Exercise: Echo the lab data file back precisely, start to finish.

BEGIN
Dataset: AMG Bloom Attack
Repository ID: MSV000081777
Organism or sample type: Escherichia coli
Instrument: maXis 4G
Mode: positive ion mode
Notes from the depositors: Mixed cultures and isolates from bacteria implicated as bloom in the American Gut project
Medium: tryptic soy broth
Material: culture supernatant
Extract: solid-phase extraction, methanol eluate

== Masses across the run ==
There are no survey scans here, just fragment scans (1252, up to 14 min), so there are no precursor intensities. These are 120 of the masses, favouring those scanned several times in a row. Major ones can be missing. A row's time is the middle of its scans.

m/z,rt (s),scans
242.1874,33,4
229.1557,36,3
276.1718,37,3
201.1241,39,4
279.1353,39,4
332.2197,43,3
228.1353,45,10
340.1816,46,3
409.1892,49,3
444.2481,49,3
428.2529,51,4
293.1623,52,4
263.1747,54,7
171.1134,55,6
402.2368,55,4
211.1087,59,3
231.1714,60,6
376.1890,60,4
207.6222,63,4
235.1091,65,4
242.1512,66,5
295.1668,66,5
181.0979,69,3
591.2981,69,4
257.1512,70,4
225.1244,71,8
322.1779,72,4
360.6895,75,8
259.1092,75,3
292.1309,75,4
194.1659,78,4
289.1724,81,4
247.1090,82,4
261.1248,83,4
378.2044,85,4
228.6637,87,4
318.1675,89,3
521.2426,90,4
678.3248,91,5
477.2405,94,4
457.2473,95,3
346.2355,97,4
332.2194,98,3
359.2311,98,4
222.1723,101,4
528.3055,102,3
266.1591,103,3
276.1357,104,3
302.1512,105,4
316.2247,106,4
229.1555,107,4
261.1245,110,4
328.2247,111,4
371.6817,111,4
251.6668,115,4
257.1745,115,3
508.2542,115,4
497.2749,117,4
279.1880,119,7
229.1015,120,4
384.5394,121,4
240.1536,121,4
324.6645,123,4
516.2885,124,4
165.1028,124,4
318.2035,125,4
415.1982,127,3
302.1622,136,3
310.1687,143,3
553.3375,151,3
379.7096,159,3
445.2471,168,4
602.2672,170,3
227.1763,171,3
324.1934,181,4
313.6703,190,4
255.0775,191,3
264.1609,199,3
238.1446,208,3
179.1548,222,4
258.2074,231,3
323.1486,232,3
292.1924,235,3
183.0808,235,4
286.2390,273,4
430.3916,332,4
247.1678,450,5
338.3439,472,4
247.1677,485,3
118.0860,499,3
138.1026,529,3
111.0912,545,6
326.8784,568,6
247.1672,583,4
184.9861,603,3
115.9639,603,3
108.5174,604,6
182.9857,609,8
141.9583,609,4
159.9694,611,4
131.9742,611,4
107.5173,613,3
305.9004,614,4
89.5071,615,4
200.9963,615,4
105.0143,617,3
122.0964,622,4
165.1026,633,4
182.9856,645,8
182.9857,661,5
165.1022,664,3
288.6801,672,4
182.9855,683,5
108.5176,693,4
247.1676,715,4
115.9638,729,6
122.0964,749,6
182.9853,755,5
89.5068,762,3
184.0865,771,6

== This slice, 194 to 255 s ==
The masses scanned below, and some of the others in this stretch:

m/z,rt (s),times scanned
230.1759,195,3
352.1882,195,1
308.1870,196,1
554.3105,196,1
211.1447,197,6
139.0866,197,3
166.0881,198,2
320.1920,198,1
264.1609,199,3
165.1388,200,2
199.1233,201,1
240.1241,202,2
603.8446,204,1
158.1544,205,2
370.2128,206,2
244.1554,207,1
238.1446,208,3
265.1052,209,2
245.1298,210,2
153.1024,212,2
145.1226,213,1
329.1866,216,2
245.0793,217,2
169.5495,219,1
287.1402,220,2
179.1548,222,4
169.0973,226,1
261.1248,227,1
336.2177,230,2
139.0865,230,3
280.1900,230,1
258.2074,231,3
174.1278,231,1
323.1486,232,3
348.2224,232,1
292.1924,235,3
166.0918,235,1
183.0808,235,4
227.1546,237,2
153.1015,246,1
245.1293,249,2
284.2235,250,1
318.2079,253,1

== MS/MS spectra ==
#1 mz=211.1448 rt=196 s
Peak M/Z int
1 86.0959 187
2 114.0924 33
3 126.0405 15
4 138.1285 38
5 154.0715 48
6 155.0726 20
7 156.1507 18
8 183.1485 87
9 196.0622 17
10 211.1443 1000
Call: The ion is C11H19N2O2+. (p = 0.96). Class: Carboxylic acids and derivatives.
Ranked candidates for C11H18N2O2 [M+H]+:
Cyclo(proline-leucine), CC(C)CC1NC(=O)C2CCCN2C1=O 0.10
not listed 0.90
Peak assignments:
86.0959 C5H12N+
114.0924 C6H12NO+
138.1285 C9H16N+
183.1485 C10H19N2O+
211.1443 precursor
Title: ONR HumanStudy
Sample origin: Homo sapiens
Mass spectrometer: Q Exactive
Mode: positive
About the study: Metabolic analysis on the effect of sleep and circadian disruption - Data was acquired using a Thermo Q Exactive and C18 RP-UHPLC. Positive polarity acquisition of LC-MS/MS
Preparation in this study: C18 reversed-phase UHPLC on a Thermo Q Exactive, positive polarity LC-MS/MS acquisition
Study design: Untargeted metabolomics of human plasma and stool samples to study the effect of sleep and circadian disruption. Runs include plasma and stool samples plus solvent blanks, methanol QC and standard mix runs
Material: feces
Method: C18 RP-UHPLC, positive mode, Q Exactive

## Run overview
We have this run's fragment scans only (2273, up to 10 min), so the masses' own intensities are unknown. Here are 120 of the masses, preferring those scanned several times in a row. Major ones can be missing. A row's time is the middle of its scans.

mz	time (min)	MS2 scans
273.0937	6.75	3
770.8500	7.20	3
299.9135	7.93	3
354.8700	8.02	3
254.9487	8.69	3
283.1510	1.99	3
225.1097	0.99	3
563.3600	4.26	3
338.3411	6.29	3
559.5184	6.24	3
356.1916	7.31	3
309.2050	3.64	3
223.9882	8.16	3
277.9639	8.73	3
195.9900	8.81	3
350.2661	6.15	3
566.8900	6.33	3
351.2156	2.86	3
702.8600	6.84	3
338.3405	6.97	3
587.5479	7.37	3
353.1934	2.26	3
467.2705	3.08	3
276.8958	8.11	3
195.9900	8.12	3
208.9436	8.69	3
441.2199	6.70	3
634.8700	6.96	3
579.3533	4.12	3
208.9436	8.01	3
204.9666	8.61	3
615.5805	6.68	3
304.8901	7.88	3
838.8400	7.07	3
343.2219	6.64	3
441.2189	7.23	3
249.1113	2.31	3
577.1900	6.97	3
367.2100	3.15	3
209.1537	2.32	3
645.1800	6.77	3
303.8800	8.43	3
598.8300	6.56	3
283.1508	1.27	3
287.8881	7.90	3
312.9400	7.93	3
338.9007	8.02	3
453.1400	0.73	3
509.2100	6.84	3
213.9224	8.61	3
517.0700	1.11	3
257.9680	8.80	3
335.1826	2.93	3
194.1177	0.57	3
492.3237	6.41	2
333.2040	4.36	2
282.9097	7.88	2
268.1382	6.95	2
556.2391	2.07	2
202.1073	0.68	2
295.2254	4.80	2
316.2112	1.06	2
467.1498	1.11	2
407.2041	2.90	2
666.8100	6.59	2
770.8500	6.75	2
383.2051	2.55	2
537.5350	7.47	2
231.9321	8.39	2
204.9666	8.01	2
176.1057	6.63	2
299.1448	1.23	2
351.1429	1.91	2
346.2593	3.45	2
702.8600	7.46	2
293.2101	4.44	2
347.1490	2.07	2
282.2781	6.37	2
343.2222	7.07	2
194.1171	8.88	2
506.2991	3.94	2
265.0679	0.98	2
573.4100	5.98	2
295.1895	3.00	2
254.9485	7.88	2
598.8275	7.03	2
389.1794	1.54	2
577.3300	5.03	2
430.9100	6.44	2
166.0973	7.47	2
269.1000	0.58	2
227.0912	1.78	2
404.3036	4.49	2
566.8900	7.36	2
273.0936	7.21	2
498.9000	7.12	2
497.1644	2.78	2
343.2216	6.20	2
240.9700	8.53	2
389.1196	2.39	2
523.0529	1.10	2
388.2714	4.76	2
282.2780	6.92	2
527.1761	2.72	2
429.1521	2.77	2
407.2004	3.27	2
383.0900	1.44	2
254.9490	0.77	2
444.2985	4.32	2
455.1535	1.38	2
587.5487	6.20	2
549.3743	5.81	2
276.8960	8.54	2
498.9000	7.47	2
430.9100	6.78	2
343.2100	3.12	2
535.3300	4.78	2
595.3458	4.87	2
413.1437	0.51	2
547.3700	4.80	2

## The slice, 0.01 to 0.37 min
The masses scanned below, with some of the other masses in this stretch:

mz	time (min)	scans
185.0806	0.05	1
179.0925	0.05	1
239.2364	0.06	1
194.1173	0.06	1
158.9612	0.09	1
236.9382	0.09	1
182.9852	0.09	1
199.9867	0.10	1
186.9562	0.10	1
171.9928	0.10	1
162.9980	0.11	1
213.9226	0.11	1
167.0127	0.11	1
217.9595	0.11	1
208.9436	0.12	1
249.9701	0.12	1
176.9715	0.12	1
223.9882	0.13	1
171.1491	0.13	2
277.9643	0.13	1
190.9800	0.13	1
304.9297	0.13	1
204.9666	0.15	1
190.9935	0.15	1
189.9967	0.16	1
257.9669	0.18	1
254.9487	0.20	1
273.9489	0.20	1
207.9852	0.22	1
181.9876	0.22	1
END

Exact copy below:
Dataset: AMG Bloom Attack
Repository ID: MSV000081777
Organism or sample type: Escherichia coli
Instrument: maXis 4G
Mode: positive ion mode
Notes from the depositors: Mixed cultures and isolates from bacteria implicated as bloom in the American Gut project
Medium: tryptic soy broth
Material: culture supernatant
Extract: solid-phase extraction, methanol eluate

== Masses across the run ==
There are no survey scans here, just fragment scans (1252, up to 14 min), so there are no precursor intensities. These are 120 of the masses, favouring those scanned several times in a row. Major ones can be missing. A row's time is the middle of its scans.

m/z,rt (s),scans
242.1874,33,4
229.1557,36,3
276.1718,37,3
201.1241,39,4
279.1353,39,4
332.2197,43,3
228.1353,45,10
340.1816,46,3
409.1892,49,3
444.2481,49,3
428.2529,51,4
293.1623,52,4
263.1747,54,7
171.1134,55,6
402.2368,55,4
211.1087,59,3
231.1714,60,6
376.1890,60,4
207.6222,63,4
235.1091,65,4
242.1512,66,5
295.1668,66,5
181.0979,69,3
591.2981,69,4
257.1512,70,4
225.1244,71,8
322.1779,72,4
360.6895,75,8
259.1092,75,3
292.1309,75,4
194.1659,78,4
289.1724,81,4
247.1090,82,4
261.1248,83,4
378.2044,85,4
228.6637,87,4
318.1675,89,3
521.2426,90,4
678.3248,91,5
477.2405,94,4
457.2473,95,3
346.2355,97,4
332.2194,98,3
359.2311,98,4
222.1723,101,4
528.3055,102,3
266.1591,103,3
276.1357,104,3
302.1512,105,4
316.2247,106,4
229.1555,107,4
261.1245,110,4
328.2247,111,4
371.6817,111,4
251.6668,115,4
257.1745,115,3
508.2542,115,4
497.2749,117,4
279.1880,119,7
229.1015,120,4
384.5394,121,4
240.1536,121,4
324.6645,123,4
516.2885,124,4
165.1028,124,4
318.2035,125,4
415.1982,127,3
302.1622,136,3
310.1687,143,3
553.3375,151,3
379.7096,159,3
445.2471,168,4
602.2672,170,3
227.1763,171,3
324.1934,181,4
313.6703,190,4
255.0775,191,3
264.1609,199,3
238.1446,208,3
179.1548,222,4
258.2074,231,3
323.1486,232,3
292.1924,235,3
183.0808,235,4
286.2390,273,4
430.3916,332,4
247.1678,450,5
338.3439,472,4
247.1677,485,3
118.0860,499,3
138.1026,529,3
111.0912,545,6
326.8784,568,6
247.1672,583,4
184.9861,603,3
115.9639,603,3
108.5174,604,6
182.9857,609,8
141.9583,609,4
159.9694,611,4
131.9742,611,4
107.5173,613,3
305.9004,614,4
89.5071,615,4
200.9963,615,4
105.0143,617,3
122.0964,622,4
165.1026,633,4
182.9856,645,8
182.9857,661,5
165.1022,664,3
288.6801,672,4
182.9855,683,5
108.5176,693,4
247.1676,715,4
115.9638,729,6
122.0964,749,6
182.9853,755,5
89.5068,762,3
184.0865,771,6

== This slice, 194 to 255 s ==
The masses scanned below, and some of the others in this stretch:

m/z,rt (s),times scanned
230.1759,195,3
352.1882,195,1
308.1870,196,1
554.3105,196,1
211.1447,197,6
139.0866,197,3
166.0881,198,2
320.1920,198,1
264.1609,199,3
165.1388,200,2
199.1233,201,1
240.1241,202,2
603.8446,204,1
158.1544,205,2
370.2128,206,2
244.1554,207,1
238.1446,208,3
265.1052,209,2
245.1298,210,2
153.1024,212,2
145.1226,213,1
329.1866,216,2
245.0793,217,2
169.5495,219,1
287.1402,220,2
179.1548,222,4
169.0973,226,1
261.1248,227,1
336.2177,230,2
139.0865,230,3
280.1900,230,1
258.2074,231,3
174.1278,231,1
323.1486,232,3
348.2224,232,1
292.1924,235,3
166.0918,235,1
183.0808,235,4
227.1546,237,2
153.1015,246,1
245.1293,249,2
284.2235,250,1
318.2079,253,1

== MS/MS spectra ==
#1 mz=211.1448 rt=196 s
Peak M/Z int
1 86.0959 187
2 114.0924 33
3 126.0405 15
4 138.1285 38
5 154.0715 48
6 155.0726 20
7 156.1507 18
8 183.1485 87
9 196.0622 17
10 211.1443 1000
Call: The ion is C11H19N2O2+. (p = 0.96). Class: Carboxylic acids and derivatives.
Ranked candidates for C11H18N2O2 [M+H]+:
Cyclo(proline-leucine), CC(C)CC1NC(=O)C2CCCN2C1=O 0.10
not listed 0.90
Peak assignments:
86.0959 C5H12N+
114.0924 C6H12NO+
138.1285 C9H16N+
183.1485 C10H19N2O+
211.1443 precursor
Title: ONR HumanStudy
Sample origin: Homo sapiens
Mass spectrometer: Q Exactive
Mode: positive
About the study: Metabolic analysis on the effect of sleep and circadian disruption - Data was acquired using a Thermo Q Exactive and C18 RP-UHPLC. Positive polarity acquisition of LC-MS/MS
Preparation in this study: C18 reversed-phase UHPLC on a Thermo Q Exactive, positive polarity LC-MS/MS acquisition
Study design: Untargeted metabolomics of human plasma and stool samples to study the effect of sleep and circadian disruption. Runs include plasma and stool samples plus solvent blanks, methanol QC and standard mix runs
Material: feces
Method: C18 RP-UHPLC, positive mode, Q Exactive

## Run overview
We have this run's fragment scans only (2273, up to 10 min), so the masses' own intensities are unknown. Here are 120 of the masses, preferring those scanned several times in a row. Major ones can be missing. A row's time is the middle of its scans.

mz	time (min)	MS2 scans
273.0937	6.75	3
770.8500	7.20	3
299.9135	7.93	3
354.8700	8.02	3
254.9487	8.69	3
283.1510	1.99	3
225.1097	0.99	3
563.3600	4.26	3
338.3411	6.29	3
559.5184	6.24	3
356.1916	7.31	3
309.2050	3.64	3
223.9882	8.16	3
277.9639	8.73	3
195.9900	8.81	3
350.2661	6.15	3
566.8900	6.33	3
351.2156	2.86	3
702.8600	6.84	3
338.3405	6.97	3
587.5479	7.37	3
353.1934	2.26	3
467.2705	3.08	3
276.8958	8.11	3
195.9900	8.12	3
208.9436	8.69	3
441.2199	6.70	3
634.8700	6.96	3
579.3533	4.12	3
208.9436	8.01	3
204.9666	8.61	3
615.5805	6.68	3
304.8901	7.88	3
838.8400	7.07	3
343.2219	6.64	3
441.2189	7.23	3
249.1113	2.31	3
577.1900	6.97	3
367.2100	3.15	3
209.1537	2.32	3
645.1800	6.77	3
303.8800	8.43	3
598.8300	6.56	3
283.1508	1.27	3
287.8881	7.90	3
312.9400	7.93	3
338.9007	8.02	3
453.1400	0.73	3
509.2100	6.84	3
213.9224	8.61	3
517.0700	1.11	3
257.9680	8.80	3
335.1826	2.93	3
194.1177	0.57	3
492.3237	6.41	2
333.2040	4.36	2
282.9097	7.88	2
268.1382	6.95	2
556.2391	2.07	2
202.1073	0.68	2
295.2254	4.80	2
316.2112	1.06	2
467.1498	1.11	2
407.2041	2.90	2
666.8100	6.59	2
770.8500	6.75	2
383.2051	2.55	2
537.5350	7.47	2
231.9321	8.39	2
204.9666	8.01	2
176.1057	6.63	2
299.1448	1.23	2
351.1429	1.91	2
346.2593	3.45	2
702.8600	7.46	2
293.2101	4.44	2
347.1490	2.07	2
282.2781	6.37	2
343.2222	7.07	2
194.1171	8.88	2
506.2991	3.94	2
265.0679	0.98	2
573.4100	5.98	2
295.1895	3.00	2
254.9485	7.88	2
598.8275	7.03	2
389.1794	1.54	2
577.3300	5.03	2
430.9100	6.44	2
166.0973	7.47	2
269.1000	0.58	2
227.0912	1.78	2
404.3036	4.49	2
566.8900	7.36	2
273.0936	7.21	2
498.9000	7.12	2
497.1644	2.78	2
343.2216	6.20	2
240.9700	8.53	2
389.1196	2.39	2
523.0529	1.10	2
388.2714	4.76	2
282.2780	6.92	2
527.1761	2.72	2
429.1521	2.77	2
407.2004	3.27	2
383.0900	1.44	2
254.9490	0.77	2
444.2985	4.32	2
455.1535	1.38	2
587.5487	6.20	2
549.3743	5.81	2
276.8960	8.54	2
498.9000	7.47	2
430.9100	6.78	2
343.2100	3.12	2
535.3300	4.78	2
595.3458	4.87	2
413.1437	0.51	2
547.3700	4.80	2

## The slice, 0.01 to 0.37 min
The masses scanned below, with some of the other masses in this stretch:

mz	time (min)	scans
185.0806	0.05	1
179.0925	0.05	1
239.2364	0.06	1
194.1173	0.06	1
158.9612	0.09	1
236.9382	0.09	1
182.9852	0.09	1
199.9867	0.10	1
186.9562	0.10	1
171.9928	0.10	1
162.9980	0.11	1
213.9226	0.11	1
167.0127	0.11	1
217.9595	0.11	1
208.9436	0.12	1
249.9701	0.12	1
176.9715	0.12	1
223.9882	0.13	1
171.1491	0.13	2
277.9643	0.13	1
190.9800	0.13	1
304.9297	0.13	1
204.9666	0.15	1
190.9935	0.15	1
189.9967	0.16	1
257.9669	0.18	1
254.9487	0.20	1
273.9489	0.20	1
207.9852	0.22	1
181.9876	0.22	1